Cook faster, better, and safer without gas

Induction and conventional electric stoves are the best way to cook. They don’t burn fossil fuels or release toxic pollutants into your home and the environment.

Why do it?

Induction cooktops are faster, use less energy, and do not emit harmful pollution.


When your current stove is nearing end of life (usually about 13 years).

Who is this for?

Ranges for homeowners, portable ranges for renters.

Project at a Glance

Upfront Costs

$1,300+ for induction range, $700+ for electric resistance range

Average Lifespan

13 - 15 years

Health Benefits

Better indoor air quality, eliminate a health risk comparable to second-hand smoke by getting rid of your gas stove


Faster cooking, easy clean up, less wasted heat = cooler kitchen


Easy, most retailers will provide installation options


Induction stoves are more efficient than gas or traditional electric stoves

Our Takeaway

If it’s time to replace your gas stove, switch to induction. Induction stoves are faster, more efficient, and safer.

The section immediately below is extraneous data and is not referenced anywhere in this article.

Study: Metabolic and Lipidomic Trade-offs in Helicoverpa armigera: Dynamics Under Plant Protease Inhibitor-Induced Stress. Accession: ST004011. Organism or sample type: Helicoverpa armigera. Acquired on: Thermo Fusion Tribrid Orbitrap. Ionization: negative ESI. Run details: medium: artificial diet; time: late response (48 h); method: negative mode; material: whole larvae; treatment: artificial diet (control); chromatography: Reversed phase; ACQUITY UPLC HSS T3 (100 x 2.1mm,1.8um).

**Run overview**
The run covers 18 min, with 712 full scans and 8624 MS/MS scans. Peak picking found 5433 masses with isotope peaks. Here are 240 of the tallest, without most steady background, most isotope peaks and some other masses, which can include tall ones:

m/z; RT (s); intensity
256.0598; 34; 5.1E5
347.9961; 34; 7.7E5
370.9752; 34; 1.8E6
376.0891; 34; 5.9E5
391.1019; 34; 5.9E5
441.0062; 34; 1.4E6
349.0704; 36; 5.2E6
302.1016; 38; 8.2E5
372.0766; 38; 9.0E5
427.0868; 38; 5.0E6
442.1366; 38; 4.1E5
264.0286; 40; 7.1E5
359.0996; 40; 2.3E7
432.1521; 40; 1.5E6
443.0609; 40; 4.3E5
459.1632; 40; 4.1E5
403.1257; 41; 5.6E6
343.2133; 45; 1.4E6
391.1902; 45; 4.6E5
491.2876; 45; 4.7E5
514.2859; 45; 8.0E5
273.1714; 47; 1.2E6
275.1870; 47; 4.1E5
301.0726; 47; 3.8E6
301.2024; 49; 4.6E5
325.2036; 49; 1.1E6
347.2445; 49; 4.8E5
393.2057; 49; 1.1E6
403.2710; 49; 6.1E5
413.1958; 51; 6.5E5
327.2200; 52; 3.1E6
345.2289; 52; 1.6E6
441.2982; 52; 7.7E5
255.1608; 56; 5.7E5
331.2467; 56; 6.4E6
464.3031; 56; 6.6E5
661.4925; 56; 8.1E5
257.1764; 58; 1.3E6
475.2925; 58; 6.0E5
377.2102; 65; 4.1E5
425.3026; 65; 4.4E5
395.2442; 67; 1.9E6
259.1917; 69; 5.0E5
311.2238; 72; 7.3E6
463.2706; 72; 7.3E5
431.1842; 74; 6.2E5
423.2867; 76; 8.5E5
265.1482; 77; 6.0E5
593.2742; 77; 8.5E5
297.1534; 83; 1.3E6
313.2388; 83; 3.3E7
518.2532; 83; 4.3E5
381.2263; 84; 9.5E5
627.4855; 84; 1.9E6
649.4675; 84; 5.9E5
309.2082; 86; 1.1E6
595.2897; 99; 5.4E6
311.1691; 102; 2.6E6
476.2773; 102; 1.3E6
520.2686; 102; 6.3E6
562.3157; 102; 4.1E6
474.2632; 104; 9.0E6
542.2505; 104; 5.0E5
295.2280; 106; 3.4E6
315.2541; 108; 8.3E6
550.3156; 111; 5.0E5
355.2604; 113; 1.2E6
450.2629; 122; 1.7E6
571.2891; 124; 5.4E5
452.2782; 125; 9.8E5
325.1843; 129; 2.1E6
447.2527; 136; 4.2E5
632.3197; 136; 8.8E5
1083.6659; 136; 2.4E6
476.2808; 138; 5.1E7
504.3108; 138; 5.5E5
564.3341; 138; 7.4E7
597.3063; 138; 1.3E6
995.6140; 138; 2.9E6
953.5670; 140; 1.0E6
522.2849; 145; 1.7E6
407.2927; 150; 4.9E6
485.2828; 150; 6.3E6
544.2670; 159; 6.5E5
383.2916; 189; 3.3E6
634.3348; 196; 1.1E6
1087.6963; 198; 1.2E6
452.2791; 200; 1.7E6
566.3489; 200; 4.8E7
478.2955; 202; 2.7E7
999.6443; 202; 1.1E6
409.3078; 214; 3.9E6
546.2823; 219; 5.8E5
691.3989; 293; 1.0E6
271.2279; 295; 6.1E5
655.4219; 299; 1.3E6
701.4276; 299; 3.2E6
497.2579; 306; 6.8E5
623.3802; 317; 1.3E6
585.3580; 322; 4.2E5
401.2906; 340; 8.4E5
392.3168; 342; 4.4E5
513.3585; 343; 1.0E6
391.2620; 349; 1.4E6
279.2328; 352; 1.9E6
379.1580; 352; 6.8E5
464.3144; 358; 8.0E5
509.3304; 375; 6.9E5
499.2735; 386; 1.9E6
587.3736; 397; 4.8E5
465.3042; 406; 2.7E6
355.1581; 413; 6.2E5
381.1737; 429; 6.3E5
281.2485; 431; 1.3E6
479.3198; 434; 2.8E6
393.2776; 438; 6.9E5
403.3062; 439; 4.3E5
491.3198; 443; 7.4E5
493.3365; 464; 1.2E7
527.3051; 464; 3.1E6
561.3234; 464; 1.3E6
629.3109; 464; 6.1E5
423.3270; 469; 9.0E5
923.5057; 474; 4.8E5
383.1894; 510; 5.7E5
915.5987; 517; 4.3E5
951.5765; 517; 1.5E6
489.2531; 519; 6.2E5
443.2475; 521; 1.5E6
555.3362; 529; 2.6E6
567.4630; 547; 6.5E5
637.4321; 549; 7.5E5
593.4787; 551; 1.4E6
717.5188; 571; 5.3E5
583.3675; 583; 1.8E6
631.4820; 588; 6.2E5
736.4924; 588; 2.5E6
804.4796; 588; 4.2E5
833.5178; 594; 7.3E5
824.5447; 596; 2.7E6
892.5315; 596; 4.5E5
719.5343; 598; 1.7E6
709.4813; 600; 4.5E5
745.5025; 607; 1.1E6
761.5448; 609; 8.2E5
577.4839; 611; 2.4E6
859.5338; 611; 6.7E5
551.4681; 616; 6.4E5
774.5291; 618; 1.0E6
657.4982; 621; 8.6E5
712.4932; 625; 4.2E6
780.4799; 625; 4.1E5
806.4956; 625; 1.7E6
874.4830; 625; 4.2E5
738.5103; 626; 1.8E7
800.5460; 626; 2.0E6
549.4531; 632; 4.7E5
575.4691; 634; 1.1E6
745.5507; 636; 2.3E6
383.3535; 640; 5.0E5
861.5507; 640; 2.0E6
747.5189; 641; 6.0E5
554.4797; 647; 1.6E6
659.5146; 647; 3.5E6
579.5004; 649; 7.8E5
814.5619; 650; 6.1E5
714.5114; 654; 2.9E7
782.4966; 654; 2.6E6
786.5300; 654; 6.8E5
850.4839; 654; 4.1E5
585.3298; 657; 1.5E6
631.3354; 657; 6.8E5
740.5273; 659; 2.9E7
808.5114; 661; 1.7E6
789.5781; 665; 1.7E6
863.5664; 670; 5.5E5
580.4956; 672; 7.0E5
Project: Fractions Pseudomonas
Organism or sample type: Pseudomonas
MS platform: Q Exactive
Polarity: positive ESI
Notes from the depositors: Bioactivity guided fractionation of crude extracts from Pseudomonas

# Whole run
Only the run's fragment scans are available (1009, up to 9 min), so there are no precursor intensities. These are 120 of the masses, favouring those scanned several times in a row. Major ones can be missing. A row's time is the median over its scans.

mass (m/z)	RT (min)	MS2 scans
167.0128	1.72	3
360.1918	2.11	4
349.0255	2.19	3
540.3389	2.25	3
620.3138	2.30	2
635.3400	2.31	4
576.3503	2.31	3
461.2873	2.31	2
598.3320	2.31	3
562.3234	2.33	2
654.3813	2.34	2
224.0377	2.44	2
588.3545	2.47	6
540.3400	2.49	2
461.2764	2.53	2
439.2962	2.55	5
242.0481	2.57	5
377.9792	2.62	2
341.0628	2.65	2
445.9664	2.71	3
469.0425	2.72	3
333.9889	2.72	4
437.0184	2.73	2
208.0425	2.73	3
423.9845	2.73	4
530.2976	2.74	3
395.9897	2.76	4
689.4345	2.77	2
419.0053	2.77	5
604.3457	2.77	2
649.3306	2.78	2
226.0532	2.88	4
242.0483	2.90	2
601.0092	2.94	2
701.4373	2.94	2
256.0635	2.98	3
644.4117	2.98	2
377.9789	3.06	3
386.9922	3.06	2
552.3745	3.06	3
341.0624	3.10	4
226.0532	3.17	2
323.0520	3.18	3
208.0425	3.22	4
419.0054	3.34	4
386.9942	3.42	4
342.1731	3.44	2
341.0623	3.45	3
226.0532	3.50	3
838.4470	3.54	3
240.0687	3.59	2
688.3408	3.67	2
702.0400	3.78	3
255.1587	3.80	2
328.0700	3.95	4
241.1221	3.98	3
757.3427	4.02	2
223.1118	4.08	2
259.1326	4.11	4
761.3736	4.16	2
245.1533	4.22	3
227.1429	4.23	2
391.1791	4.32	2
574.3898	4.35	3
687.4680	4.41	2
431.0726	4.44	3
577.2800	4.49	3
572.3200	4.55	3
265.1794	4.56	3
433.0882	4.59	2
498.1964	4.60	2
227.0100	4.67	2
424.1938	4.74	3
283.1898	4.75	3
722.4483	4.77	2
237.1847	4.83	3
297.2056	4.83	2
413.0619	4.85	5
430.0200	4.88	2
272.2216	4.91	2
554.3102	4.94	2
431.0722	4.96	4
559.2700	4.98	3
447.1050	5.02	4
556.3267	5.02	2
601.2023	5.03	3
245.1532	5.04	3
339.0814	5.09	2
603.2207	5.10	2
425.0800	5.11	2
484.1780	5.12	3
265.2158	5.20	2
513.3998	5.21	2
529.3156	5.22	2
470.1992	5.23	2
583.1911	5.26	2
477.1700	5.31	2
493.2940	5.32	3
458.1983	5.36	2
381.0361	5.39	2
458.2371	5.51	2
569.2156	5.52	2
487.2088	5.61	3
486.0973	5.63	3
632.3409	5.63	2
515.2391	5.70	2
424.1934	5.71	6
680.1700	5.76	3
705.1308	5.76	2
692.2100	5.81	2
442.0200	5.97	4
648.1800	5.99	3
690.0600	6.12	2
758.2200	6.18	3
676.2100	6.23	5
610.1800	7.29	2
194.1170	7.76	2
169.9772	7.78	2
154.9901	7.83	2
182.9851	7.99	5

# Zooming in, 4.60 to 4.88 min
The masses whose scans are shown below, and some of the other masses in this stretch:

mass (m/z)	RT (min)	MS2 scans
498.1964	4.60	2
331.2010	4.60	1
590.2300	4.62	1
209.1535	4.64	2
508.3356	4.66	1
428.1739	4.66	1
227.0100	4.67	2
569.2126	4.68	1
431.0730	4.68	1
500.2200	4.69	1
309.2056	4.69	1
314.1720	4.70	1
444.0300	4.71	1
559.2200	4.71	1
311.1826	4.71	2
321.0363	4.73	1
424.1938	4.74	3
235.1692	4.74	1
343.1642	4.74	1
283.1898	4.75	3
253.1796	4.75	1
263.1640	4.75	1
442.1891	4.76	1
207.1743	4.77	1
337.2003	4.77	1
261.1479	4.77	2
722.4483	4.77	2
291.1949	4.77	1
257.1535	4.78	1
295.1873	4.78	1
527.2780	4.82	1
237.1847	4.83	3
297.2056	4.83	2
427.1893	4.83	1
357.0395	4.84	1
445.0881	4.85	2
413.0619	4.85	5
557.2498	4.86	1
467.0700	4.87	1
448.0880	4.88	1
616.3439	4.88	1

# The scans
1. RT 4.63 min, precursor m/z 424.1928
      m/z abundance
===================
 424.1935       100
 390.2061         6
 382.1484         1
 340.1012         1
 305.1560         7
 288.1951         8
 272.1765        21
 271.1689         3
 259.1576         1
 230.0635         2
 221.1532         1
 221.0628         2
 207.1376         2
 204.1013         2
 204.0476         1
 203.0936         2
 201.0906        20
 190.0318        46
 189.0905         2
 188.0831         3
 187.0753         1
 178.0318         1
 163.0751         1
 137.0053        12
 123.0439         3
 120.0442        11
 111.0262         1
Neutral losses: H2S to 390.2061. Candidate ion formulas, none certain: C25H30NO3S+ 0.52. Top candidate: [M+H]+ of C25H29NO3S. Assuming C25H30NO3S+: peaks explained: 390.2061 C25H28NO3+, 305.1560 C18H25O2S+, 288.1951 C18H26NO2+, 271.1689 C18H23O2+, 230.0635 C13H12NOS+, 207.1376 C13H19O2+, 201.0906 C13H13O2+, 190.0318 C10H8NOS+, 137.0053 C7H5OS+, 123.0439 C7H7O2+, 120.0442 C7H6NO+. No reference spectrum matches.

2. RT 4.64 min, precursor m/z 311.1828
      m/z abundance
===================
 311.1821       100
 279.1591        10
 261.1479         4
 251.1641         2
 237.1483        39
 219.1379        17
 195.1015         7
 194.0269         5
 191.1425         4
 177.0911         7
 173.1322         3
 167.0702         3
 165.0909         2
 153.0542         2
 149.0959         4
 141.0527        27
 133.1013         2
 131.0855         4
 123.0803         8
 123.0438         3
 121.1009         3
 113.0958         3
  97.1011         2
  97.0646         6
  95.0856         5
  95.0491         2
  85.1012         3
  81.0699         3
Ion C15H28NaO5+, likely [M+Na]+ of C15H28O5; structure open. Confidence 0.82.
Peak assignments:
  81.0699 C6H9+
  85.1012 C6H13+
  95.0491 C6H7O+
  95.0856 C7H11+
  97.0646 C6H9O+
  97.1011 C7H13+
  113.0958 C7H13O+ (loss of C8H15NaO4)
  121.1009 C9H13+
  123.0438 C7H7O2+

Rebates and Credits

Electric/induction stove rebate

Available late 2023

Up to $840

Upgrade your home

This summer, we’re launching a free tool to help you electrify your home. Get personalized tips, step-by-step instructions, money savings advice, and more. Home electrification made simple.

Check it out

Project checklist

Download our renter’s checklist!

Download a complete checklist of everything you can do at home — from community solar to electric cooking — for all of us who don’t own our homes.

Download the checklist


I’m switching from a gas stove, will I need electrical work?

Induction stoves, like electric, require a dedicated 240 Volt outlet, connected to a 40-50 Amp circuit breaker. If you’re moving on from gas, you may need to install high-capacity wiring, a new outlet, and, potentially, upgrade your electrical panel. Finally, you will want to cap your gas line. This is likely work for a licensed electrician (and plumber, if a gas cap is needed), and the costs would depend on your existing wiring and panel, the distance from the kitchen to the panel, and other variables in your home. See our electrical panel project guide for more information.

It’s easy. ENERGY STAR has a list of products that meet their energy efficiency requirements. Visit for more information. You can download the qualified product list here.

Check if your current pots and pans will work with induction using the “magnet test”. If a magnet sticks to the bottom of your pots and pans, you’re good to go! Most stainless steel, cast iron, and ceramic pans with metal embedded will work with induction. Glass, copper, and aluminum pots and pans will not work unless they have an additional metal plate in the bottom.

Other Projects

Rewiring America is the leading electrification nonprofit working to electrify our homes, businesses and communities.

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